Superb, rare colour shot of a beautifully prepared and presented car as all Bib’s machines were. Was Gerry Brown wielding the spanners in Stillwell’s Cotham Road Kew HQ at that stage?

(M Ireland)

Bloke Magnet.

Here ‘XKD526’ is performing a valuable function as the centrepiece of Westco’s 1956 Brisbane Motor Show stand and attracting the punters to Jaguar’s more routine roadies!

(Anderson Family)

 

(unattributed)

 

(B Hickson)

The car was rebuilt and then sprayed a lovely gold or bronze!

A great idea to make the car stand out perhaps- the ‘error’ was quickly rectified with a nice shade of British Racing Green replacing the gold hue between Albert Park 1957 and Albert Park 1958!

The first shot is of Bill in the Lowood pits, he has Crocodile Dundee alongside, the only thing Mick is missing is the big knife.

The one below is the beastie being fuelled in the Albert Park surrounds in March 1957.

Pitt was second in the Victorian Tourist Trophy again behind Doug Whiteford’s Maserati 300S that weekend. He also contested the F Libre Victorian Trophy Gold Star round finishing sixth and first of the sportscars home- Lex Davison won in his Ferrari 500/750.

(unattributed)

Bill returned to Albert Park year after year including the Formula Libre 100 mile Melbourne Grand Prix carnival held in November 1958.

In the shot above he is negotiating the same corner in which he tripped over in 1956 leading none other than race-winner Stirling Moss in Rob Walker’s Cooper T45 Climax FPF 2 litre- Jack Brabham finished second to Moss in a similar car. Bill placed fifth two laps adrift of Moss, then came Brabham, Doug Whiteford, Maserati 300S and Bib Stillwell’s Maserati 250F.

The D worked hard over that meetings two weekends, he was third in the 100 mile Victorian Tourist Trophy behind Whiteford’s 300S and Ron Phillips’ Cooper T38 Jaguar and third again in the 25 mile sports car scratch behind Whiteford’s superb 300S with Derek Jolly, Lotus 15 Climax second.

(unattributed)

A couple of Mount Panorama photos circa 1958-1959.

The one above is probably of the 1958 Australian Tourist Trophy race or heat- Pitt on the outside is about to pass ‘Gelignite Jack’ Murray in ‘XKD532′ DNF, then the third placed Cooper T38 Jaguar of Ron Phillips follows and then Charlie Whatmore’s Lotus 11 Climax. See the #16 Lotus 15 raced by Derek Jolly to second place behind the winner, David McKay’s Aston Martin DB3S. Click here for a piece on his DB3S’; https://primotipo.com/2017/09/28/david-mckays-aston-martin-db3ss/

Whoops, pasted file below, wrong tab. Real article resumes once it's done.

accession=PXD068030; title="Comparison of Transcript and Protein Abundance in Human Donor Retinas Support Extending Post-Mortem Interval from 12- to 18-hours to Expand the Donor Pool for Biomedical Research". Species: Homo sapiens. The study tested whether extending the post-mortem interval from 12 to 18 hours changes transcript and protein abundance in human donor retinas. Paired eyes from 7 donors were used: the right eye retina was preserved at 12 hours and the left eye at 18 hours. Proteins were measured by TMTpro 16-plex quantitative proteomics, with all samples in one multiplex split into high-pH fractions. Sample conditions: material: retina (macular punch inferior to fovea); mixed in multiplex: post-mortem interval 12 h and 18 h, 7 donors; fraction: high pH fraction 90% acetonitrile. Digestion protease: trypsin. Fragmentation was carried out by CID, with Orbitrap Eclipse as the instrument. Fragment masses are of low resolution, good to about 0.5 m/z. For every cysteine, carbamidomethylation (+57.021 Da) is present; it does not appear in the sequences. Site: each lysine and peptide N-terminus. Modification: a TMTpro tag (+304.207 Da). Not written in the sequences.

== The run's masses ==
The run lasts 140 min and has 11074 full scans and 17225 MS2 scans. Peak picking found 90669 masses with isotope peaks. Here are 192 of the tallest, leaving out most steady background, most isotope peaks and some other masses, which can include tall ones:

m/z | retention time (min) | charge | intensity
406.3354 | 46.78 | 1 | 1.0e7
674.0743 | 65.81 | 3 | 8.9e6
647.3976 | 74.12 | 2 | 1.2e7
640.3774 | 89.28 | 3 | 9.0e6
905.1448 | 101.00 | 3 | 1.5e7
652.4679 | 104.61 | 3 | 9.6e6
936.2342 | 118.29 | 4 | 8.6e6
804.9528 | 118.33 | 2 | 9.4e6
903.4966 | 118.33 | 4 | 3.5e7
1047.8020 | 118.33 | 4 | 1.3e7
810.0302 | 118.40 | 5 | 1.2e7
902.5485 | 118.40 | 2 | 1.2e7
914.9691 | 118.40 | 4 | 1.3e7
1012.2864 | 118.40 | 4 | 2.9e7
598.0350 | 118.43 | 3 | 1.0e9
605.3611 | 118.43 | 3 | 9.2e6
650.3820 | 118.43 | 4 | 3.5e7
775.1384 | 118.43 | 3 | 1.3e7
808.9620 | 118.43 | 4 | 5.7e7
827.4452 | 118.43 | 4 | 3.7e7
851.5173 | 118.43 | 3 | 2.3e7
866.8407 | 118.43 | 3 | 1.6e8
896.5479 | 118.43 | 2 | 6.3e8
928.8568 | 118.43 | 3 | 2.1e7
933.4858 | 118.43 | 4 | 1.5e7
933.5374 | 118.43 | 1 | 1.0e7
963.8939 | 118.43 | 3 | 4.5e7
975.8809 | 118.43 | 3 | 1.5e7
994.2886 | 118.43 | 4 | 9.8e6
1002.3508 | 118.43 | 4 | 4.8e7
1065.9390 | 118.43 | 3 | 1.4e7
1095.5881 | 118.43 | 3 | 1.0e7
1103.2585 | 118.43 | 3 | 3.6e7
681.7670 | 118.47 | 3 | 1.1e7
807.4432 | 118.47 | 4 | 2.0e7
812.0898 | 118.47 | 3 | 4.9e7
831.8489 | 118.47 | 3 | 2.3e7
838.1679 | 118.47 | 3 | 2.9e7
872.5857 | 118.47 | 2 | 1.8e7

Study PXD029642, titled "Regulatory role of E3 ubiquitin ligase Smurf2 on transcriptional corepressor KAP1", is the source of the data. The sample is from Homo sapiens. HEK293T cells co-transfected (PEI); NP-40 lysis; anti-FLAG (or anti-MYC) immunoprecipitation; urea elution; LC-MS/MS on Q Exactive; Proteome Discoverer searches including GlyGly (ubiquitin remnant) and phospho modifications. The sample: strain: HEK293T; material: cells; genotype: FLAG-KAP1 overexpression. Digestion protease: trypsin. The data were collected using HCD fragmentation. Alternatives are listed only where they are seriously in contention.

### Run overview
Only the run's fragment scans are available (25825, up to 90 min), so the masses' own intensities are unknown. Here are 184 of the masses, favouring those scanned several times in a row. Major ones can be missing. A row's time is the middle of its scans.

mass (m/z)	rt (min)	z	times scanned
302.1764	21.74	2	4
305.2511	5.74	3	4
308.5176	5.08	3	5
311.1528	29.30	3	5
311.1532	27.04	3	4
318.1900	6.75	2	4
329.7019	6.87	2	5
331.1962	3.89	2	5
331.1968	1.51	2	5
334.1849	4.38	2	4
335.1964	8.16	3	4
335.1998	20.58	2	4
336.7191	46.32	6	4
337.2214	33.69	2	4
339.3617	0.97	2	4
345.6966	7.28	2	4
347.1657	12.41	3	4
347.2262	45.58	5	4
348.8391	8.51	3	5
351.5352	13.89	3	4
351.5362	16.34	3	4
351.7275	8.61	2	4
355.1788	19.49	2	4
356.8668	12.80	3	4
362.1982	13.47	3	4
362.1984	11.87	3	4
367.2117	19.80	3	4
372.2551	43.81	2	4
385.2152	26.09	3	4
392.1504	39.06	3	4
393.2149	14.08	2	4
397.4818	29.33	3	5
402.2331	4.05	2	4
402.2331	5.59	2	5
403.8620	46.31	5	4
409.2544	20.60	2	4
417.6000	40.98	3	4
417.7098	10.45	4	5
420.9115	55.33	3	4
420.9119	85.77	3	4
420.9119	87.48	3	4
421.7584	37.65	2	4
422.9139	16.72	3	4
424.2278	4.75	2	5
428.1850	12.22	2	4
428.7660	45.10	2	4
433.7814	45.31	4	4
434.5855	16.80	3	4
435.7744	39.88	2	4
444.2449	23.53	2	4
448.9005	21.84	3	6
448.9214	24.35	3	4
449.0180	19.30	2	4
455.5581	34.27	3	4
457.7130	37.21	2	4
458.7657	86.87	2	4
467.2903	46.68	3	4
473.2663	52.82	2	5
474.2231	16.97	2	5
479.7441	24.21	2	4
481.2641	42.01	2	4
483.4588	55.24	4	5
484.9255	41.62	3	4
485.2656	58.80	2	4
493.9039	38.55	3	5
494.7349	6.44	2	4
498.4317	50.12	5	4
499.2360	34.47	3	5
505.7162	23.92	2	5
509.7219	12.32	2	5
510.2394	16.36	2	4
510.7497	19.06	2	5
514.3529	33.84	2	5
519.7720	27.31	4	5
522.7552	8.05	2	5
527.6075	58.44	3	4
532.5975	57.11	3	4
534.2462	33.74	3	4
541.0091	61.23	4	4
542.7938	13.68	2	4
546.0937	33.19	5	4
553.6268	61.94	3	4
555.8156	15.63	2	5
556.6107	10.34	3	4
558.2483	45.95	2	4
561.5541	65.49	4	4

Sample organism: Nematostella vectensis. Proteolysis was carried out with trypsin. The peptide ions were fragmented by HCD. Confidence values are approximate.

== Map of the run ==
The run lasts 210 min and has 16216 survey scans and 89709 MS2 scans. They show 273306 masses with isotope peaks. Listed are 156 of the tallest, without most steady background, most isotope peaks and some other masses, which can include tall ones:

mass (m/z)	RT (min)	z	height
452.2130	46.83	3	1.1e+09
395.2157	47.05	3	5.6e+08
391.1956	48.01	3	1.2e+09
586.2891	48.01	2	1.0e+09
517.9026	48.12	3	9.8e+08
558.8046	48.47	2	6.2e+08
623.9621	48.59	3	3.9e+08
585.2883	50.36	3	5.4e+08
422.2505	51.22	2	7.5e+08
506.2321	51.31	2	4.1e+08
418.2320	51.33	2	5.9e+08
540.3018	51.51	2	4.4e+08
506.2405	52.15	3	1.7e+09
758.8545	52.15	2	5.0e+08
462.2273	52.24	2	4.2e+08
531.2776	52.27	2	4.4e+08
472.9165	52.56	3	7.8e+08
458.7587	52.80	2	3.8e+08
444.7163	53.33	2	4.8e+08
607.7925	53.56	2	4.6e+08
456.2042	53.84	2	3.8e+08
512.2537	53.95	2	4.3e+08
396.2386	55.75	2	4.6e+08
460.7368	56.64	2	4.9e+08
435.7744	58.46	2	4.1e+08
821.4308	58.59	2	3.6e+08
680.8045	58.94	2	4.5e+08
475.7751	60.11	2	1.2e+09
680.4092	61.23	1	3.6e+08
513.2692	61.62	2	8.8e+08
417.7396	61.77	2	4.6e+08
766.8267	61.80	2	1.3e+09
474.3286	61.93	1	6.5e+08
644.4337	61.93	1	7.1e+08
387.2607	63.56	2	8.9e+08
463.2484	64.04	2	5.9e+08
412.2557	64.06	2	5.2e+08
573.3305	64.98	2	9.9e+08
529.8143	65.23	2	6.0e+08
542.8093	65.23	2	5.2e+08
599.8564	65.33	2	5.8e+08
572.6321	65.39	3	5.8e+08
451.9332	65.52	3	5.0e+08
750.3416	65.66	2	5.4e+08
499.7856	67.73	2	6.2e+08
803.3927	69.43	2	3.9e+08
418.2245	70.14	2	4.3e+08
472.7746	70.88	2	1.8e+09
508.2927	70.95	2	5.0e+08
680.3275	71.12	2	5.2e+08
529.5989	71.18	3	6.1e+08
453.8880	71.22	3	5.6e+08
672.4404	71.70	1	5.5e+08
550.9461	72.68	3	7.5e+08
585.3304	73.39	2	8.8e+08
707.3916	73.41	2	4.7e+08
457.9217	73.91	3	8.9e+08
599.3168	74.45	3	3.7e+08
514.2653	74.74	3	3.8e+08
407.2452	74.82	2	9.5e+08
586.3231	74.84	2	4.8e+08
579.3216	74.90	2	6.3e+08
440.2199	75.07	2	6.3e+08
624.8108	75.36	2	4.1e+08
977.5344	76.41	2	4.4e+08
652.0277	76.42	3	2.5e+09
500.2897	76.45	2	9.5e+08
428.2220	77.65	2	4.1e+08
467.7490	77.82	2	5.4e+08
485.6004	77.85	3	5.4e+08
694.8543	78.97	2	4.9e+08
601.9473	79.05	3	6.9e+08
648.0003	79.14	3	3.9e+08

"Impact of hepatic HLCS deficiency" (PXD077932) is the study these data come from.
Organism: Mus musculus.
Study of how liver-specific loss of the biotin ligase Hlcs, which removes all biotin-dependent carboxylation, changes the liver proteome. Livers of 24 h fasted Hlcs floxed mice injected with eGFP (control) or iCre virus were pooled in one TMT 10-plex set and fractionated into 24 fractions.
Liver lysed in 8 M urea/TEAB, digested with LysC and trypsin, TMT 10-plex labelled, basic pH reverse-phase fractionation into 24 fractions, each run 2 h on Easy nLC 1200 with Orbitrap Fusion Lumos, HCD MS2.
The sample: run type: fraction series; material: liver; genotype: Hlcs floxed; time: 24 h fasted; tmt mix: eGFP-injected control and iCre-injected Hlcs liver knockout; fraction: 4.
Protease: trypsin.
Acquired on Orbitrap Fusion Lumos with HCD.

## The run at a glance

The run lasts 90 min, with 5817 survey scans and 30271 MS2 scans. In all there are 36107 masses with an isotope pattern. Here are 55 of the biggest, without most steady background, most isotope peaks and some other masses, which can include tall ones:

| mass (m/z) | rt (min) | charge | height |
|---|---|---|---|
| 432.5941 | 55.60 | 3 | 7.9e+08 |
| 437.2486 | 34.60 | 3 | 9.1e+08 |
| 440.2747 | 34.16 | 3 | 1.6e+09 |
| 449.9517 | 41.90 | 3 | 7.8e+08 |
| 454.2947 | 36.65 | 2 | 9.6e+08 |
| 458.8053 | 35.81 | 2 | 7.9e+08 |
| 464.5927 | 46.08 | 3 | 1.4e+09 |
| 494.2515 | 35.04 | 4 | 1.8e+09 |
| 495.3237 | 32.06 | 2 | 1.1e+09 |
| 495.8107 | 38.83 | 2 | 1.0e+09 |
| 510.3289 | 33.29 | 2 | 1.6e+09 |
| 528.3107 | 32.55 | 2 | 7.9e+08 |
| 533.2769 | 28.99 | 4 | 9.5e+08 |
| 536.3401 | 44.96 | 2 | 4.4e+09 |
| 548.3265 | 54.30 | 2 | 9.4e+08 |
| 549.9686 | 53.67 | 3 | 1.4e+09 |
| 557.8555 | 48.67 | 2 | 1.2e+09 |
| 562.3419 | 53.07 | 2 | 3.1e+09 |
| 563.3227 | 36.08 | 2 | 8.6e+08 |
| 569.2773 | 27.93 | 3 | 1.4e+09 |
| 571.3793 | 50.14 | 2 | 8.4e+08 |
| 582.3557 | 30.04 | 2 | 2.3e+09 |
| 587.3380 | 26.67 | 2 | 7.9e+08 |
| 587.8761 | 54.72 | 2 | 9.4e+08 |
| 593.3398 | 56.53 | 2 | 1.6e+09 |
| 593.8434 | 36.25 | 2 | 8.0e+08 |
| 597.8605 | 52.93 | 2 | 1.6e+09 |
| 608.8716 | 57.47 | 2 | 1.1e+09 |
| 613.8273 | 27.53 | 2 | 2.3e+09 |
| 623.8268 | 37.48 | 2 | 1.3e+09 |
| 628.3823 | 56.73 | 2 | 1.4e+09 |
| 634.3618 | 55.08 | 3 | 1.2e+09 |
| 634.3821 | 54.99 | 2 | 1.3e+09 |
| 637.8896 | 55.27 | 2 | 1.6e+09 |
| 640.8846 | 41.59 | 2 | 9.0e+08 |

Jaguar Magazine recorded that ‘Bill Pitt wrote to Lofty England in 1956 informing the Jaguar guru that the D Type had no brakes at the end of the notorious Conrod Straight because the D Type experienced pad ‘knock off’. Jaguar had never heard of that problem before, and the bottom of Mount Panorama would not be a place to learn about it for the first time’ the magazine pointed out wryly!

(unattributed)

Same part of Mount Panorama but this time Pitt is chasing Ern Seeliger in Maybach 4 Chev- the big booming monster was second in the AGP at Bathurst in October 1958, and would well and truly have had the legs to best the D Type.

This is probably during the Bathurst 100 F Libre race won by Whitefords 300S from Arnold Glass’ Ferrari Super Squalo, which popped an engine on the last lap, then came Bill in a splendid third. Seeliger started from the middle of the front row but didn’t finish having ‘…spun the brakeless Maybach to an eye-popping halt in the Pit Corner escape road’ at half distance wrote John Medley.

(J Psaros)

 

Bobtail Cooper ?, Whatmore Lotus 11 Climax, shapely ? and the nose of FM’s Matich (unattributed)

 

(J Psaros)

I have written extensively about the great Frank Matich a number of times, rather than repeat myself perhaps the most relevant article is this one in terms of his sportscar rise and rise is this one; https://primotipo.com/2015/09/11/frank-matich-matich-f5000-cars-etcetera/

Be in no doubt the Leaton support was key to taking him forward from C to D Type Jaguars and then the Lotus 15 Climax- that car powered by a 2.5 Climax FPF showed he was an outright F Libre contender if it were ever in doubt. The group of XKD526 photographs here are all at Lowood probably during the Gold Star round in August 1959.